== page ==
110 6 Interactive Voice
101 5 Interactive Multimedia
100 4 Streaming Multimedia
011 3 Business Critical
010 2 Standard
001 1 Background
000 0 Best Effort

This is an extremely simple form of QoS, because everything that passes through the port is assigned the same queuing priority. You cannot assign different priorities to different services or protocols, but it's not a bad deal for a small network. As you move up the price ladder, you get more flexibility and control, and can tailor your QoS for specific services and protocols.

802.1p is a LAN-only standard- the 802.1p priority tags are lost when LAN frames are converted for transmission over a WAN. WAN QoS is a Layer 3 function. Yes, sometimes knowing the OSI network layer model is actually useful, though I think the five-step version models modern networking more accurately. WAN, which for most of us means Internet, QoS is a bit of a joke with IPv4 anyway, because v4 QoS is not implemented in any kind of standard way, so most routers ignore the QoS flag. If you need QoS over your own WAN or the Internet, talk to your service provider and see what they can do for you.

Just to add a spicy dollop of pointless confusion, the QoS menu on the Netgear control panel does not let you configure per-port QoS or anything useful like that, but rather it maps the 802.1p priority tags to the switch's four internal hardware priority queues, which are High, Normal, Low, and Lowest. I can't think of any reason to change the defaults, but it's there if you want to.

Link Aggregation, or, Bundling Skinny Pipes to Make Fat Pipes

Link aggregation means bundling Ethernet links together to get more bandwidth, and for failover. Suppose you have a busy LAN server that's so busy the choke point is the network, which not an uncommon scenario in this happy era of 3 gigabits-per-second SATA drives. You could install a two-port Ethernet adapter on it, which typically includes link aggregation and automatic failover, aggregate the corresponding two ports on your sleek smart switch, and voila! Twice the bandwidth instantly. Well, not exactly, because you'll have all the usual networking overhead. But it's an easy way to build fatter pipes, and you can scale up as you need. The Linux kernel supports bonding Ethernet interfaces, so you could also bond ordinary inexpensive single-port NICs.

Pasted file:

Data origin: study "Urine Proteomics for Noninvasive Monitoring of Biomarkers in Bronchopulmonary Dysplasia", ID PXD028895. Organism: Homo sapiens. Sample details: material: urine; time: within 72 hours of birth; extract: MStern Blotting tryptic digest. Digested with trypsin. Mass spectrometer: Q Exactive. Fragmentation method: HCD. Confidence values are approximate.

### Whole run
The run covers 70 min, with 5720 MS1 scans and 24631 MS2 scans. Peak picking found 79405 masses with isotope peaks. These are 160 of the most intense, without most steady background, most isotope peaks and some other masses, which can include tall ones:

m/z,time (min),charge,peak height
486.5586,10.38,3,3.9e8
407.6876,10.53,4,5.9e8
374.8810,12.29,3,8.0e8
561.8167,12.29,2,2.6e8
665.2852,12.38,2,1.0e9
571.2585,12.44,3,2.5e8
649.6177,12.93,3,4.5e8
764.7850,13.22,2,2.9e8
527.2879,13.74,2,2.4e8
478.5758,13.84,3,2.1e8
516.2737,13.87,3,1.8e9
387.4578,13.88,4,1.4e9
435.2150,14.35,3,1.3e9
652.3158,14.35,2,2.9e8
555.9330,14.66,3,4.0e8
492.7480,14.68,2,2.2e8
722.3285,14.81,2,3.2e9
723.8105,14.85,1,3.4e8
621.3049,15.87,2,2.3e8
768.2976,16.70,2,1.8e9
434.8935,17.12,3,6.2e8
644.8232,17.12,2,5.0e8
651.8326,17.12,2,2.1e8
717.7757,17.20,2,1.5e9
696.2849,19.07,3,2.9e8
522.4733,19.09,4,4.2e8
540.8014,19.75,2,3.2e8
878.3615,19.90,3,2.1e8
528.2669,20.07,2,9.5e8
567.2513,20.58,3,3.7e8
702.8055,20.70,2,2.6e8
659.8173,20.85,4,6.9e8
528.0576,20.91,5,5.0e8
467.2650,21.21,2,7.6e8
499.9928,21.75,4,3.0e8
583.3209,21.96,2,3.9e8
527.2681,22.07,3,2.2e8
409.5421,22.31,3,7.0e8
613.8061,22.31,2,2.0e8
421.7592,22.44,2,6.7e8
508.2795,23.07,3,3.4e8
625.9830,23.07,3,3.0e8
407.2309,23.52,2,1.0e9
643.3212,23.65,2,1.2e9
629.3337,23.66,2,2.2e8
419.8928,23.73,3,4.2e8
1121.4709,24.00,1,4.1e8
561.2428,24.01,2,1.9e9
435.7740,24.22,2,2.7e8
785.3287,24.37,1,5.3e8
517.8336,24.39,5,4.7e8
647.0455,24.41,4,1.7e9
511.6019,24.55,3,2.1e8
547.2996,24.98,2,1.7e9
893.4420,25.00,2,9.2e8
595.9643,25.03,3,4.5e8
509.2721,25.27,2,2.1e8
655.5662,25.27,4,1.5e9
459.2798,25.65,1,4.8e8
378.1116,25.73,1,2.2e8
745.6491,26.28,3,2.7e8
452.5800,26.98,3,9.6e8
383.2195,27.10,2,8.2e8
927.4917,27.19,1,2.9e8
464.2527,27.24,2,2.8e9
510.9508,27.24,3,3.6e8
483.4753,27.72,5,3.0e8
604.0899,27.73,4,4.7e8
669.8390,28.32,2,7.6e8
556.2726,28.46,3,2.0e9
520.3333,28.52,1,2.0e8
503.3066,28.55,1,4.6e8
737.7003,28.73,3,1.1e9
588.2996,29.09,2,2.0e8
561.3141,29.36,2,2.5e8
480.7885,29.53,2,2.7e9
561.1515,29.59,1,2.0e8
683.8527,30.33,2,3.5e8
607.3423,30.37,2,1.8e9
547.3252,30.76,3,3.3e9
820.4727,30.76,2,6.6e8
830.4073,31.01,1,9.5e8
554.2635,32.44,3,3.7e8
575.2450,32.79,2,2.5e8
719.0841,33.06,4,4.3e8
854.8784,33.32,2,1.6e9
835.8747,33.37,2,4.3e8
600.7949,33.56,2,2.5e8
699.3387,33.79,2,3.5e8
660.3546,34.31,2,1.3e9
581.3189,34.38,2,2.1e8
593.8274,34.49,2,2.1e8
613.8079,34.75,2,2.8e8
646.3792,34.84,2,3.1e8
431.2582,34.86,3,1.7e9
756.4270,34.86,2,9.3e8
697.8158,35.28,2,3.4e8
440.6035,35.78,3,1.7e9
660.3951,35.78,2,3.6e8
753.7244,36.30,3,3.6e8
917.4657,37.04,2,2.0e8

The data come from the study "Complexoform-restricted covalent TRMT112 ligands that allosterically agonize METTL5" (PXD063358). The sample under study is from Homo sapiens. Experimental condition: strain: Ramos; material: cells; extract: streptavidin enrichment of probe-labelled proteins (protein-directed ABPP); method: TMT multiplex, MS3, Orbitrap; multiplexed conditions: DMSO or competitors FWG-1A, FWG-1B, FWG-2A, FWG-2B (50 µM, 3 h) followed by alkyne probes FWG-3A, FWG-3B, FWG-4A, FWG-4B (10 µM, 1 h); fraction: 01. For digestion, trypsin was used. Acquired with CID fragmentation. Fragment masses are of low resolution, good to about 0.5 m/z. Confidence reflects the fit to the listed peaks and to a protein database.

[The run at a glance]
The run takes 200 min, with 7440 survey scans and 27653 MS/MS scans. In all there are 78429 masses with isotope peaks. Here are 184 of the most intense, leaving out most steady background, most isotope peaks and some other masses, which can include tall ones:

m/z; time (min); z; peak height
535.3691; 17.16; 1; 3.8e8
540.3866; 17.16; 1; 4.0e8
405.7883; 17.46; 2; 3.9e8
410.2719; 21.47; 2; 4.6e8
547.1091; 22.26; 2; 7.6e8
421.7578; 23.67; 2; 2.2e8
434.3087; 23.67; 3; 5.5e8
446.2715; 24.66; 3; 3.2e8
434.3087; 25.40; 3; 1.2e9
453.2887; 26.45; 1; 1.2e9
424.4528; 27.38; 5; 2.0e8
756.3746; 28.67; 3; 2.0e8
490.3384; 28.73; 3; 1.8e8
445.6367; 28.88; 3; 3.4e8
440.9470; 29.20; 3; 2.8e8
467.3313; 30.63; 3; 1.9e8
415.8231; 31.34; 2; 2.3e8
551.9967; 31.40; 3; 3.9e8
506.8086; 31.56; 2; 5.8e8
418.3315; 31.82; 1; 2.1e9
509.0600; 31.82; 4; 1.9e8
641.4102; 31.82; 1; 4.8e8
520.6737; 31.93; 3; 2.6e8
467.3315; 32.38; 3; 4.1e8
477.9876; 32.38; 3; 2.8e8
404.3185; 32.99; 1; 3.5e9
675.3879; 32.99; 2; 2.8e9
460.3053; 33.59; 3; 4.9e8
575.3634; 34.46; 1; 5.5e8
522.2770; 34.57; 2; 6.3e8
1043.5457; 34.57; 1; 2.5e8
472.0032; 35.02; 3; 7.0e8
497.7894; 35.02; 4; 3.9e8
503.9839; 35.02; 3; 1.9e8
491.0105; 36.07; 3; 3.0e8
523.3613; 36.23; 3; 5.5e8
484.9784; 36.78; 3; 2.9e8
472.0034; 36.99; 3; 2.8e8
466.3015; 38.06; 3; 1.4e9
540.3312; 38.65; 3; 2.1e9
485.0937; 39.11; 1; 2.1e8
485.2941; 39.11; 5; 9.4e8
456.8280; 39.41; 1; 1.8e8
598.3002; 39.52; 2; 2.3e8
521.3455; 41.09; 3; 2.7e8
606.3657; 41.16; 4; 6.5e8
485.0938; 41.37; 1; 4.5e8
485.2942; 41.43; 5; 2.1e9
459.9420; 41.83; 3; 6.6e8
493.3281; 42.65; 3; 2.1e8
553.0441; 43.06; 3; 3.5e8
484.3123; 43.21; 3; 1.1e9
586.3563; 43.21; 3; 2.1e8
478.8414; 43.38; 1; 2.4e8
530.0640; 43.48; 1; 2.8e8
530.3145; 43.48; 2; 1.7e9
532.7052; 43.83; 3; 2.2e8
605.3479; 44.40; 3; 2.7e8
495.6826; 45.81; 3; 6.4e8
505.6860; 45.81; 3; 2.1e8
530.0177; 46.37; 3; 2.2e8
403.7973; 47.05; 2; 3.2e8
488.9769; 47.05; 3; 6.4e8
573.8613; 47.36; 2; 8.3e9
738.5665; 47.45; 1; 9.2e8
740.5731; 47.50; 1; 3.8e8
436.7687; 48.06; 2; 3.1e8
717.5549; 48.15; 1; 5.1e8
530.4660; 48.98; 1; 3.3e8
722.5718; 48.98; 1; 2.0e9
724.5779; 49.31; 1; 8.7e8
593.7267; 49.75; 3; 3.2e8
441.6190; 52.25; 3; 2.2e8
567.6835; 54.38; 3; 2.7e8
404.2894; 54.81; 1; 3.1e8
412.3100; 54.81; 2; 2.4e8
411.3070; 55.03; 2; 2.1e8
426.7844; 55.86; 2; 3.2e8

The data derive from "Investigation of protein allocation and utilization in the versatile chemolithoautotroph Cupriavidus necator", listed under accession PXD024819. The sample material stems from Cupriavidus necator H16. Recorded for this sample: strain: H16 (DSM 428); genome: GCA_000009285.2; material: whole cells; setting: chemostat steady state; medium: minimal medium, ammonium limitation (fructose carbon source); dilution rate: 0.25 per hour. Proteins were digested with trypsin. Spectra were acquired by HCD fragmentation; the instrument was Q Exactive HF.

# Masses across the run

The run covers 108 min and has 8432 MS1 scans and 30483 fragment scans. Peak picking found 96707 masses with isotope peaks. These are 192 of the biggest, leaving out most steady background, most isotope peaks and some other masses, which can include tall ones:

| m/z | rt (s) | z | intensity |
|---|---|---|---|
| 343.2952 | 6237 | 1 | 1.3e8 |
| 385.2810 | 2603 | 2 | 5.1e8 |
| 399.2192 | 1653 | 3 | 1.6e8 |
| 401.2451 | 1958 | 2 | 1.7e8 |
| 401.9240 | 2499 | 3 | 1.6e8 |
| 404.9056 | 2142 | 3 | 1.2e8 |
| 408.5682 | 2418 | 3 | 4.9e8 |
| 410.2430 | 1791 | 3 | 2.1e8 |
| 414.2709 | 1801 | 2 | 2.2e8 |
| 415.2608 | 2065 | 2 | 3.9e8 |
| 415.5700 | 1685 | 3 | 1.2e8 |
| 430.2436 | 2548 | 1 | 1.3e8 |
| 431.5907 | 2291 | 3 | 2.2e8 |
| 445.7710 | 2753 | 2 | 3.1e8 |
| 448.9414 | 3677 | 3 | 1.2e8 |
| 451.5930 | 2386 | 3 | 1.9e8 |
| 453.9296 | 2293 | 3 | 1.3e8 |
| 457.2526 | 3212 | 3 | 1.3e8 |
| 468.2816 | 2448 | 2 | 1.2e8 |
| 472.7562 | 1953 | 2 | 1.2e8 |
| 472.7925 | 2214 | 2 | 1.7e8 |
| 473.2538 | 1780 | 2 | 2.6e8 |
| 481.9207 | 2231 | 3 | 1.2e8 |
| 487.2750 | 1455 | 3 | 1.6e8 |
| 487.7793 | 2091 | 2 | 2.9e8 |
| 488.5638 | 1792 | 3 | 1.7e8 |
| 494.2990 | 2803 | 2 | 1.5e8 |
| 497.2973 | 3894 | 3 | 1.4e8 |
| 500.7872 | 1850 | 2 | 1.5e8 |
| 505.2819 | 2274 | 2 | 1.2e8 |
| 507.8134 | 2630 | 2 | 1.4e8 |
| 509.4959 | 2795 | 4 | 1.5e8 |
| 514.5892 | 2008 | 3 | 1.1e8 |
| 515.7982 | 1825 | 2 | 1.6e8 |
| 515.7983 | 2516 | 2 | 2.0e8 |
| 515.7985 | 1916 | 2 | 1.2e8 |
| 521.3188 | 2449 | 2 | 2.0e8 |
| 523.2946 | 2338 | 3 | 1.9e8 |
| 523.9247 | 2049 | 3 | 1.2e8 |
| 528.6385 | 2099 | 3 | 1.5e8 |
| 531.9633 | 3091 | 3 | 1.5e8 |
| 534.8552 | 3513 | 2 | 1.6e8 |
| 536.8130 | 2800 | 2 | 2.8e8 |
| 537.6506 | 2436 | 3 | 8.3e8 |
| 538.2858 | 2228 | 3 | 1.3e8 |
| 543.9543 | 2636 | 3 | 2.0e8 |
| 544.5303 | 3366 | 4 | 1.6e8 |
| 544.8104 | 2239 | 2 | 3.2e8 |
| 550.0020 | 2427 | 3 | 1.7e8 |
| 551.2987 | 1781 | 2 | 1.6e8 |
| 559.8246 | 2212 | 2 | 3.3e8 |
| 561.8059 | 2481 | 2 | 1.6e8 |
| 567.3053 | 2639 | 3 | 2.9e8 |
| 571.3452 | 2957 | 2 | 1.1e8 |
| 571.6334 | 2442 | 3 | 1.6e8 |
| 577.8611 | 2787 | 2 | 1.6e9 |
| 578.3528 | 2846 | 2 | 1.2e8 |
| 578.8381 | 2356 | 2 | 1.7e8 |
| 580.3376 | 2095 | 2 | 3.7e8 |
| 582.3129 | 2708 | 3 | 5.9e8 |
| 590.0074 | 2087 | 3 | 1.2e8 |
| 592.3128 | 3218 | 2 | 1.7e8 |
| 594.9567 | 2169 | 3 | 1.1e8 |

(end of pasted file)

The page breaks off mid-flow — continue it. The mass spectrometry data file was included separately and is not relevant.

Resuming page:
First let's look at how to aggregate switch ports. On the Netgear it's a Fun Challenge because the Web interface hides the port numbers, as Figure 2 shows.

They are numbered 01-08 from the top down. Select whatever ports you want to aggregate, and then turn on LACP, which is the Link Aggregation Control Protocol. If you get mixed up, just delete it and start over.

Now you need to bond your corresponding Ethernet interfaces. These must all support the same speeds and type of duplexing, but they don't have to be the same brands. I already wrote a detailed howto on this, and miraculously it's still relevant and not outdated by some fancy new kernel release, so there you go. The cool part is if you purchase a smart switch that has 802.3ad support, which is virtually all of them, you won't have to hassle with balance-alb mode, but can do it the right way.

That wraps up our introduction to smart switches for the masses. Next week we'll start in on how to set up VLANs, which are very cool but a bit mind-bending to configure the first time. But after you've done it once, you'll never go back to boring, inflexible old physical subnetting.